• Raja Parmanand Thakur. He was the second son of Raja Mahesh Thakur. He ruled for a brief period before abdicating in favour of his younger brother Raja Subhankar Singh.[10]
  • Raja Subhankar Thakur (died 1607). He was the fifth son of Raja Mahesh Thakur.
  • Raja Purushottam Thakur (ruled 1607 to 1623). He was the son of Raja Shubhankar Thakur. He was killed in 1623.
Maharaja Rameshwar Singh Bahadur
  • Raja Narayan Thakur (ruled 1623 to 1642).
  • Raja Sundar Thakur (ruled 1642 to 1662) (died 1662).
  • Raja Mahinath Thakur (ruled 1662 to 1684) (died 1684).
  • Raja Nirpat Thakur (ruled 1684 to 1700) (died 1700).
  • Raja Raghu Singh (ruled 1700 to 1736) (died 1736). Raja Raghu Singh obtained a lease for the whole of Sarkar Tirhut including Darbhanga and Muzaffarpur at an annual rent of Rs. 100,000, which was a huge amount at that time. The annual revenue of Sarkar Tirhut in 1685 was Rs. 769,287. During reign of Raja Raghu Singh, Nawab Mahabat Jung, Nawab Subahdar of Behar, was jealous of the wealth of Raja Raghu Singh and imprisoned his family at Patna. Raghu Singh escaped capture and succeeded in getting the estate back along with a large grant from the Mughal Governor on the condition that he "do justice, relieve distress, and put the country in flourishing condition." This condition was fulfilled by Raja Raghu Singh and subsequent Maharajas of Darbhanga. He built a mud fort at Bhawara near Madhubani.
  • Raja Bishnu Singh (ruled 1736 to 1740) (died 1740).
  • Raja Narendra Singh (ruled 1740 to 1760) (died 1760). Raja Narendra Singh died without issue. He adopted Raja Pratap Singh, great-great-grandson of Narayan Thakur, son of Raja Shubhankar Thakur, younger brother of Raja Sundar Thakur, as his successor.
  • Raja Pratap Singh (ruled 1760 to 1776) (died 1776). Raja Pratap Singh built Rajbari at Darbhanga and shifted the capital to Darbhanga from Bhawara.
  • Raja Madho Singh (ruled 1776 to 1808) (died 1808). He was a younger brother of Raja Pratap Singh and succeeded him upon his death. In 1776, Raja Madho Singh received a grant of land at Dharampur in Purnea district from Shah Alam II, Mughal Emperor of India. Raja Madho Singh had a long dispute with the British government over revenue payments and the extent of his rights over the land.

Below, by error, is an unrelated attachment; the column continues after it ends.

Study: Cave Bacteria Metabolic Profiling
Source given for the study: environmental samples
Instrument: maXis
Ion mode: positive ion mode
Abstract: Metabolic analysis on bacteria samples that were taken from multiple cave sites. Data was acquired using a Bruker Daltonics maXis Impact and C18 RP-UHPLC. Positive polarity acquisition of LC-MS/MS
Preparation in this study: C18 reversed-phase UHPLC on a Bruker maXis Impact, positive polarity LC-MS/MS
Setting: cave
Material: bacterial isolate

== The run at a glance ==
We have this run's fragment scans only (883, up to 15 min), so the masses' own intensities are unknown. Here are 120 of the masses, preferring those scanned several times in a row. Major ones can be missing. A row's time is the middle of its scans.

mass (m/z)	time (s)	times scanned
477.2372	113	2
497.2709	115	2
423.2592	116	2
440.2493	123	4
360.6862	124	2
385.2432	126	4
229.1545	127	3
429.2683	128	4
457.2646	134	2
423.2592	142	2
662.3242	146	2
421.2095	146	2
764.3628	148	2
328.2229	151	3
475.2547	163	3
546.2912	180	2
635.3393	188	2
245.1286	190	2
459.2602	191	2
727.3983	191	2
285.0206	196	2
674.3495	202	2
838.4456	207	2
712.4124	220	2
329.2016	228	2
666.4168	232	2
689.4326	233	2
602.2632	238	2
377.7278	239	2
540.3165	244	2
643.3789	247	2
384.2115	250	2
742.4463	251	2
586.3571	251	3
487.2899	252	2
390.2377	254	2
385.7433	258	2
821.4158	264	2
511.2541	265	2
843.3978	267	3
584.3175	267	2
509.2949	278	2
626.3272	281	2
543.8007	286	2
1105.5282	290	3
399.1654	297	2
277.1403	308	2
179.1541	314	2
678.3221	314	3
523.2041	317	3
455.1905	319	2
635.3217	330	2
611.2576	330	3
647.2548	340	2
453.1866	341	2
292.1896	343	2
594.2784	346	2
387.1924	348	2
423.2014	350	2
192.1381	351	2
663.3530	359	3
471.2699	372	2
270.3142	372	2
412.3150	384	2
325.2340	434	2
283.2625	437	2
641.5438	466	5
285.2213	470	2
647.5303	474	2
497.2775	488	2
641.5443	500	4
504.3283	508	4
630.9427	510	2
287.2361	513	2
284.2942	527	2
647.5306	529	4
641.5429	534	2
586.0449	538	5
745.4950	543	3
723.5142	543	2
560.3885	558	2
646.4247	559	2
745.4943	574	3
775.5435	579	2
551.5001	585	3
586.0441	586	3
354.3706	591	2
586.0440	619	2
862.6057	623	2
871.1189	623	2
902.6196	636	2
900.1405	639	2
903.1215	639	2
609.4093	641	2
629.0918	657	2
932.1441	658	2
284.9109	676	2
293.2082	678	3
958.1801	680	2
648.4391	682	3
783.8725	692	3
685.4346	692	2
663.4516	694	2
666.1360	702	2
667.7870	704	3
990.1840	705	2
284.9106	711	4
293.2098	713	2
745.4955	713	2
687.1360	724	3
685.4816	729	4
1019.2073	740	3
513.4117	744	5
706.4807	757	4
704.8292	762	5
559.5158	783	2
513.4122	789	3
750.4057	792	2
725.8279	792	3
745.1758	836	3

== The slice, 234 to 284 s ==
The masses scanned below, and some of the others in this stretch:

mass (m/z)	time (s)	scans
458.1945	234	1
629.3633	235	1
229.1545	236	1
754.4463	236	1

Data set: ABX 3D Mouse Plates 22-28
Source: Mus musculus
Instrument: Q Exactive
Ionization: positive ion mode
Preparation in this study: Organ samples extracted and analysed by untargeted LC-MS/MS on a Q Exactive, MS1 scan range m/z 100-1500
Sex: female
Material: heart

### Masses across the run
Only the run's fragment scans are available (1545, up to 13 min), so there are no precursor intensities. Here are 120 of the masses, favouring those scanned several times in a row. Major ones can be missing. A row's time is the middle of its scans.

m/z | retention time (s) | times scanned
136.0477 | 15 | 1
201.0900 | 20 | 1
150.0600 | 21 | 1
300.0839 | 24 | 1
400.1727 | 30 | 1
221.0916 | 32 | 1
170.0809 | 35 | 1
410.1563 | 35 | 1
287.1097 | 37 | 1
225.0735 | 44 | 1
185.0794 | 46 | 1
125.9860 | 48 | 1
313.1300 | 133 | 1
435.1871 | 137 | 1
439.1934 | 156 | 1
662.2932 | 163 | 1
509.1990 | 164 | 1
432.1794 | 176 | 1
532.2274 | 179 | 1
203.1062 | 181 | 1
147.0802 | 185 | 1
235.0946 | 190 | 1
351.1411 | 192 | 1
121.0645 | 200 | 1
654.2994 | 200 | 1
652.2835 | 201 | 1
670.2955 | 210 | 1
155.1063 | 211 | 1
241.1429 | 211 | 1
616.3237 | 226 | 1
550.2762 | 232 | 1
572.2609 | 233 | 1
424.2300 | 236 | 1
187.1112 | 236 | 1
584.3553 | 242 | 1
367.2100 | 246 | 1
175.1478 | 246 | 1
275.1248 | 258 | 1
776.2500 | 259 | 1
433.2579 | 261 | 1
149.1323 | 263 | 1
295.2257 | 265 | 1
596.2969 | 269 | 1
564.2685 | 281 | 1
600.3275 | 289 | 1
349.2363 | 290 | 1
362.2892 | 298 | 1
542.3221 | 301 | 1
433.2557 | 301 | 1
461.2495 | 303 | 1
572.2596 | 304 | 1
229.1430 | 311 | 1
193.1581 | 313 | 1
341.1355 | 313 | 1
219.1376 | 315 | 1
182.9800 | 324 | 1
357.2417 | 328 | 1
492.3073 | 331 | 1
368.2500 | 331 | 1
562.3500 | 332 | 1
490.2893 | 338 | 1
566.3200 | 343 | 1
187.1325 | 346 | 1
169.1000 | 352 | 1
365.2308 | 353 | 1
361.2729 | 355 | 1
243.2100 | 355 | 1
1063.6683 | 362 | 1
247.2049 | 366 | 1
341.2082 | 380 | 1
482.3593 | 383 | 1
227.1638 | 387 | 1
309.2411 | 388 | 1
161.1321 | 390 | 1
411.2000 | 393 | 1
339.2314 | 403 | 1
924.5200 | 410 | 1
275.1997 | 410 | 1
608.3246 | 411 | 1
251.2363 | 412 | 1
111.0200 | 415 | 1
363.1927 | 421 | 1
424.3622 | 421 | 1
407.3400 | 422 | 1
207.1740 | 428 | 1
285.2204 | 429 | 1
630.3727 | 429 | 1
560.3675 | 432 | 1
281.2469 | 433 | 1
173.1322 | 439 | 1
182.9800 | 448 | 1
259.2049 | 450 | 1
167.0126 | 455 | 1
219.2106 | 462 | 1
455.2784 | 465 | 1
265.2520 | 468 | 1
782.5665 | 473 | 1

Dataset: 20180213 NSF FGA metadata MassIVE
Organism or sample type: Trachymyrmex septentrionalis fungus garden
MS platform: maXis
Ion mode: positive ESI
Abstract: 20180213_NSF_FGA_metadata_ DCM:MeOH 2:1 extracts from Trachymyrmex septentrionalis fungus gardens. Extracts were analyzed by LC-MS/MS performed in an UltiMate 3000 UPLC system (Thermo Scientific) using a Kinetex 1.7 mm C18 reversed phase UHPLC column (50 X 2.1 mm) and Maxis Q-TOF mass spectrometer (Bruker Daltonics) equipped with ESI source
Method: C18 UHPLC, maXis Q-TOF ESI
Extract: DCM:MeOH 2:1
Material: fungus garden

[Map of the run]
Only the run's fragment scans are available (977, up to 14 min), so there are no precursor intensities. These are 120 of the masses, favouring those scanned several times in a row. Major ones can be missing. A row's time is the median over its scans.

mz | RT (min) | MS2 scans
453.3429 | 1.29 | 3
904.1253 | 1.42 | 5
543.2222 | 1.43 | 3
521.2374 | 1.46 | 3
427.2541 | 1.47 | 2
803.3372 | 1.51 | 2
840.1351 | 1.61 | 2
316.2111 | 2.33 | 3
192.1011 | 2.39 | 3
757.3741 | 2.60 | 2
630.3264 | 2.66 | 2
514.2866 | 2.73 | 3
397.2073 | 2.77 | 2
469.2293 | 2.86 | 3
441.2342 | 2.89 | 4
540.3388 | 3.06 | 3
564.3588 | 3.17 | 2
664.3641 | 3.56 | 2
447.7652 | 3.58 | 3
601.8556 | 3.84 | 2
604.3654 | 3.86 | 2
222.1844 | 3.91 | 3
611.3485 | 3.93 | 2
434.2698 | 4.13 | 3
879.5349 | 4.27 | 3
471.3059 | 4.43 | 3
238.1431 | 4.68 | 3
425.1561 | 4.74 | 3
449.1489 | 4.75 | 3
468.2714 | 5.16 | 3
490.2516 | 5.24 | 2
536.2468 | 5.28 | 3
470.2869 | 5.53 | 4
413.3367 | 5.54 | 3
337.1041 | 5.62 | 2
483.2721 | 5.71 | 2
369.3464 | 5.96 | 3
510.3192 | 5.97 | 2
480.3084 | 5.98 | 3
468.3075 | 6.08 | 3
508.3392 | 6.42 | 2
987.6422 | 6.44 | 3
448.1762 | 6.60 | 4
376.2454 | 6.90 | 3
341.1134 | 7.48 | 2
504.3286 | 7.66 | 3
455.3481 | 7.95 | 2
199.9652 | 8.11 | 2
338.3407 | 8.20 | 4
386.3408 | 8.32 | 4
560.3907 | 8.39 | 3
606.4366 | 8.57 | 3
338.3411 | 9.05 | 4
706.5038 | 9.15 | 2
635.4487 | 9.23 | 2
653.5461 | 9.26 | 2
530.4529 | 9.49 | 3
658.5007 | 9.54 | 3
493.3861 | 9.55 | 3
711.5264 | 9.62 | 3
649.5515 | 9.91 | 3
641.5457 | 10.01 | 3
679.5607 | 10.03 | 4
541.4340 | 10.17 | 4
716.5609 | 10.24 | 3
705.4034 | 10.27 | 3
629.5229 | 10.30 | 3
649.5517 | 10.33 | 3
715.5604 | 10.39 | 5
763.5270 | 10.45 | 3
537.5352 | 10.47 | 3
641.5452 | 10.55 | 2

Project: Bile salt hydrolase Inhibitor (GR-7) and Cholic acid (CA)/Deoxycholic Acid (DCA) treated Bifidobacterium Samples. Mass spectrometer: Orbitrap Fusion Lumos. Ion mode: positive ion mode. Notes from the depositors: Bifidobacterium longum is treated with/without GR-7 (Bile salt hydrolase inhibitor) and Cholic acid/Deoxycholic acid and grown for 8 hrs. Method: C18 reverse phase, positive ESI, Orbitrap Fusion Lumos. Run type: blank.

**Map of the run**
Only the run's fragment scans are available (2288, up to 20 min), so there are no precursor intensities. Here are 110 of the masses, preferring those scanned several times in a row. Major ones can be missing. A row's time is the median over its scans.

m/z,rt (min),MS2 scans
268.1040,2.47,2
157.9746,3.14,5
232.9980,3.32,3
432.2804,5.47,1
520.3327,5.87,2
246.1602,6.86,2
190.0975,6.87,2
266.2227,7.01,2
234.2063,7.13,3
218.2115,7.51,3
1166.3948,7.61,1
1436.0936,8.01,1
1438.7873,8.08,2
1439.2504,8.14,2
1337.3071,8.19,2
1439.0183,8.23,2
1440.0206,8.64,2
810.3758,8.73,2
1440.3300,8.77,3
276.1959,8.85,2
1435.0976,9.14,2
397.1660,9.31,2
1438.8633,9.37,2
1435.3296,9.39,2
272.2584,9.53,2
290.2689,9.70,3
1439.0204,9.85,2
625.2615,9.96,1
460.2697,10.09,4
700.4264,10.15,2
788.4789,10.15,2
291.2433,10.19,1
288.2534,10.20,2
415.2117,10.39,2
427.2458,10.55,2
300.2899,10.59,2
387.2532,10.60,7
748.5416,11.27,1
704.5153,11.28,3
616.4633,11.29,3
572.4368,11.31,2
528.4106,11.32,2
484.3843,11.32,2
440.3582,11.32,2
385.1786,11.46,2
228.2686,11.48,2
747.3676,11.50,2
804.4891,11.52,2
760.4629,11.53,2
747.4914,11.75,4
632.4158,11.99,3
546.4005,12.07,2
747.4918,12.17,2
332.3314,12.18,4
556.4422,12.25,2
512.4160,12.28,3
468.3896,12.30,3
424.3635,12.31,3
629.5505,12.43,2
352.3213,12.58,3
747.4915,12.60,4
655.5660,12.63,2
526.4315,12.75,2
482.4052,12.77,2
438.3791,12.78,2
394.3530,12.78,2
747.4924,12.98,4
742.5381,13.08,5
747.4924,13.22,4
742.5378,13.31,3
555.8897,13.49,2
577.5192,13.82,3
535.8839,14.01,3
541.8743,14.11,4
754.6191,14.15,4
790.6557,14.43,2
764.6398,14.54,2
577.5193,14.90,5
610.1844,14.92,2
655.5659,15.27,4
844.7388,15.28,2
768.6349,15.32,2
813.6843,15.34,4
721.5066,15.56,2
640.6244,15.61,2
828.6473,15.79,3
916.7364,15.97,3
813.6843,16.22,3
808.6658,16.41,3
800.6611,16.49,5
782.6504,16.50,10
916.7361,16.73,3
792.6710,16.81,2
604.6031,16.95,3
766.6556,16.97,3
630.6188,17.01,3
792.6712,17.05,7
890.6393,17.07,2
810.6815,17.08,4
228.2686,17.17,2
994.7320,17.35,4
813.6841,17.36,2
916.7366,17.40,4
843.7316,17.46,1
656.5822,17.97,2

• Maharaja Chhatra Singh Bahadur (ruled 1808 to 1839) (died 1839). He was the second son of Raja Madho Singh. He was the first in the family to hold the title of Maharaja Bahadur. Maharaja Chhatra Singh made over his estate and title to his eldest son Maharaja Rudra Singh Bahadur on the grounds of old age in 1839. He died a few days later after the coronation of Maharaja Rudra Singh Bahadur.
  • Maharaja Rudra Singh Bahadur (ruled 1839 to 1850) (died 1850). After the death of Maharaja Chhatra Singh Bahadur, the younger brothers of Maharaja Rudra Singh Bahadur were involved in a long litigation for succession to the estate. It was ultimately held by the High Court of Calcutta that the ordinary Hindu Law of Succession can not apply in this case and the Raj Darbhanga family would have to follow the family custom or Kulachar. Maharaja Rudra Singh Bahadur, being the eldest son of Maharaja Chhatra Singh Bahadur, was declared to be Maharaja of Darbhanga. This permanently settled the issue of succession and thereafter the succession was based upon primogeniture.
  • Maharaja Maheshwar Singh Bahadur (ruled 1850 to 1860) (died 1860). Maharaja Maheshwar Singh Bahadur ruled for ten years. He expired in October 1860, leaving behind two sons, Lakshmeshwar Singh and Rameshwar Singh, both of whom became Maharajas of Darbhanga.
Statue of Maharaja Lakshmeshwar Singh at Dalhousie Square, Kolkata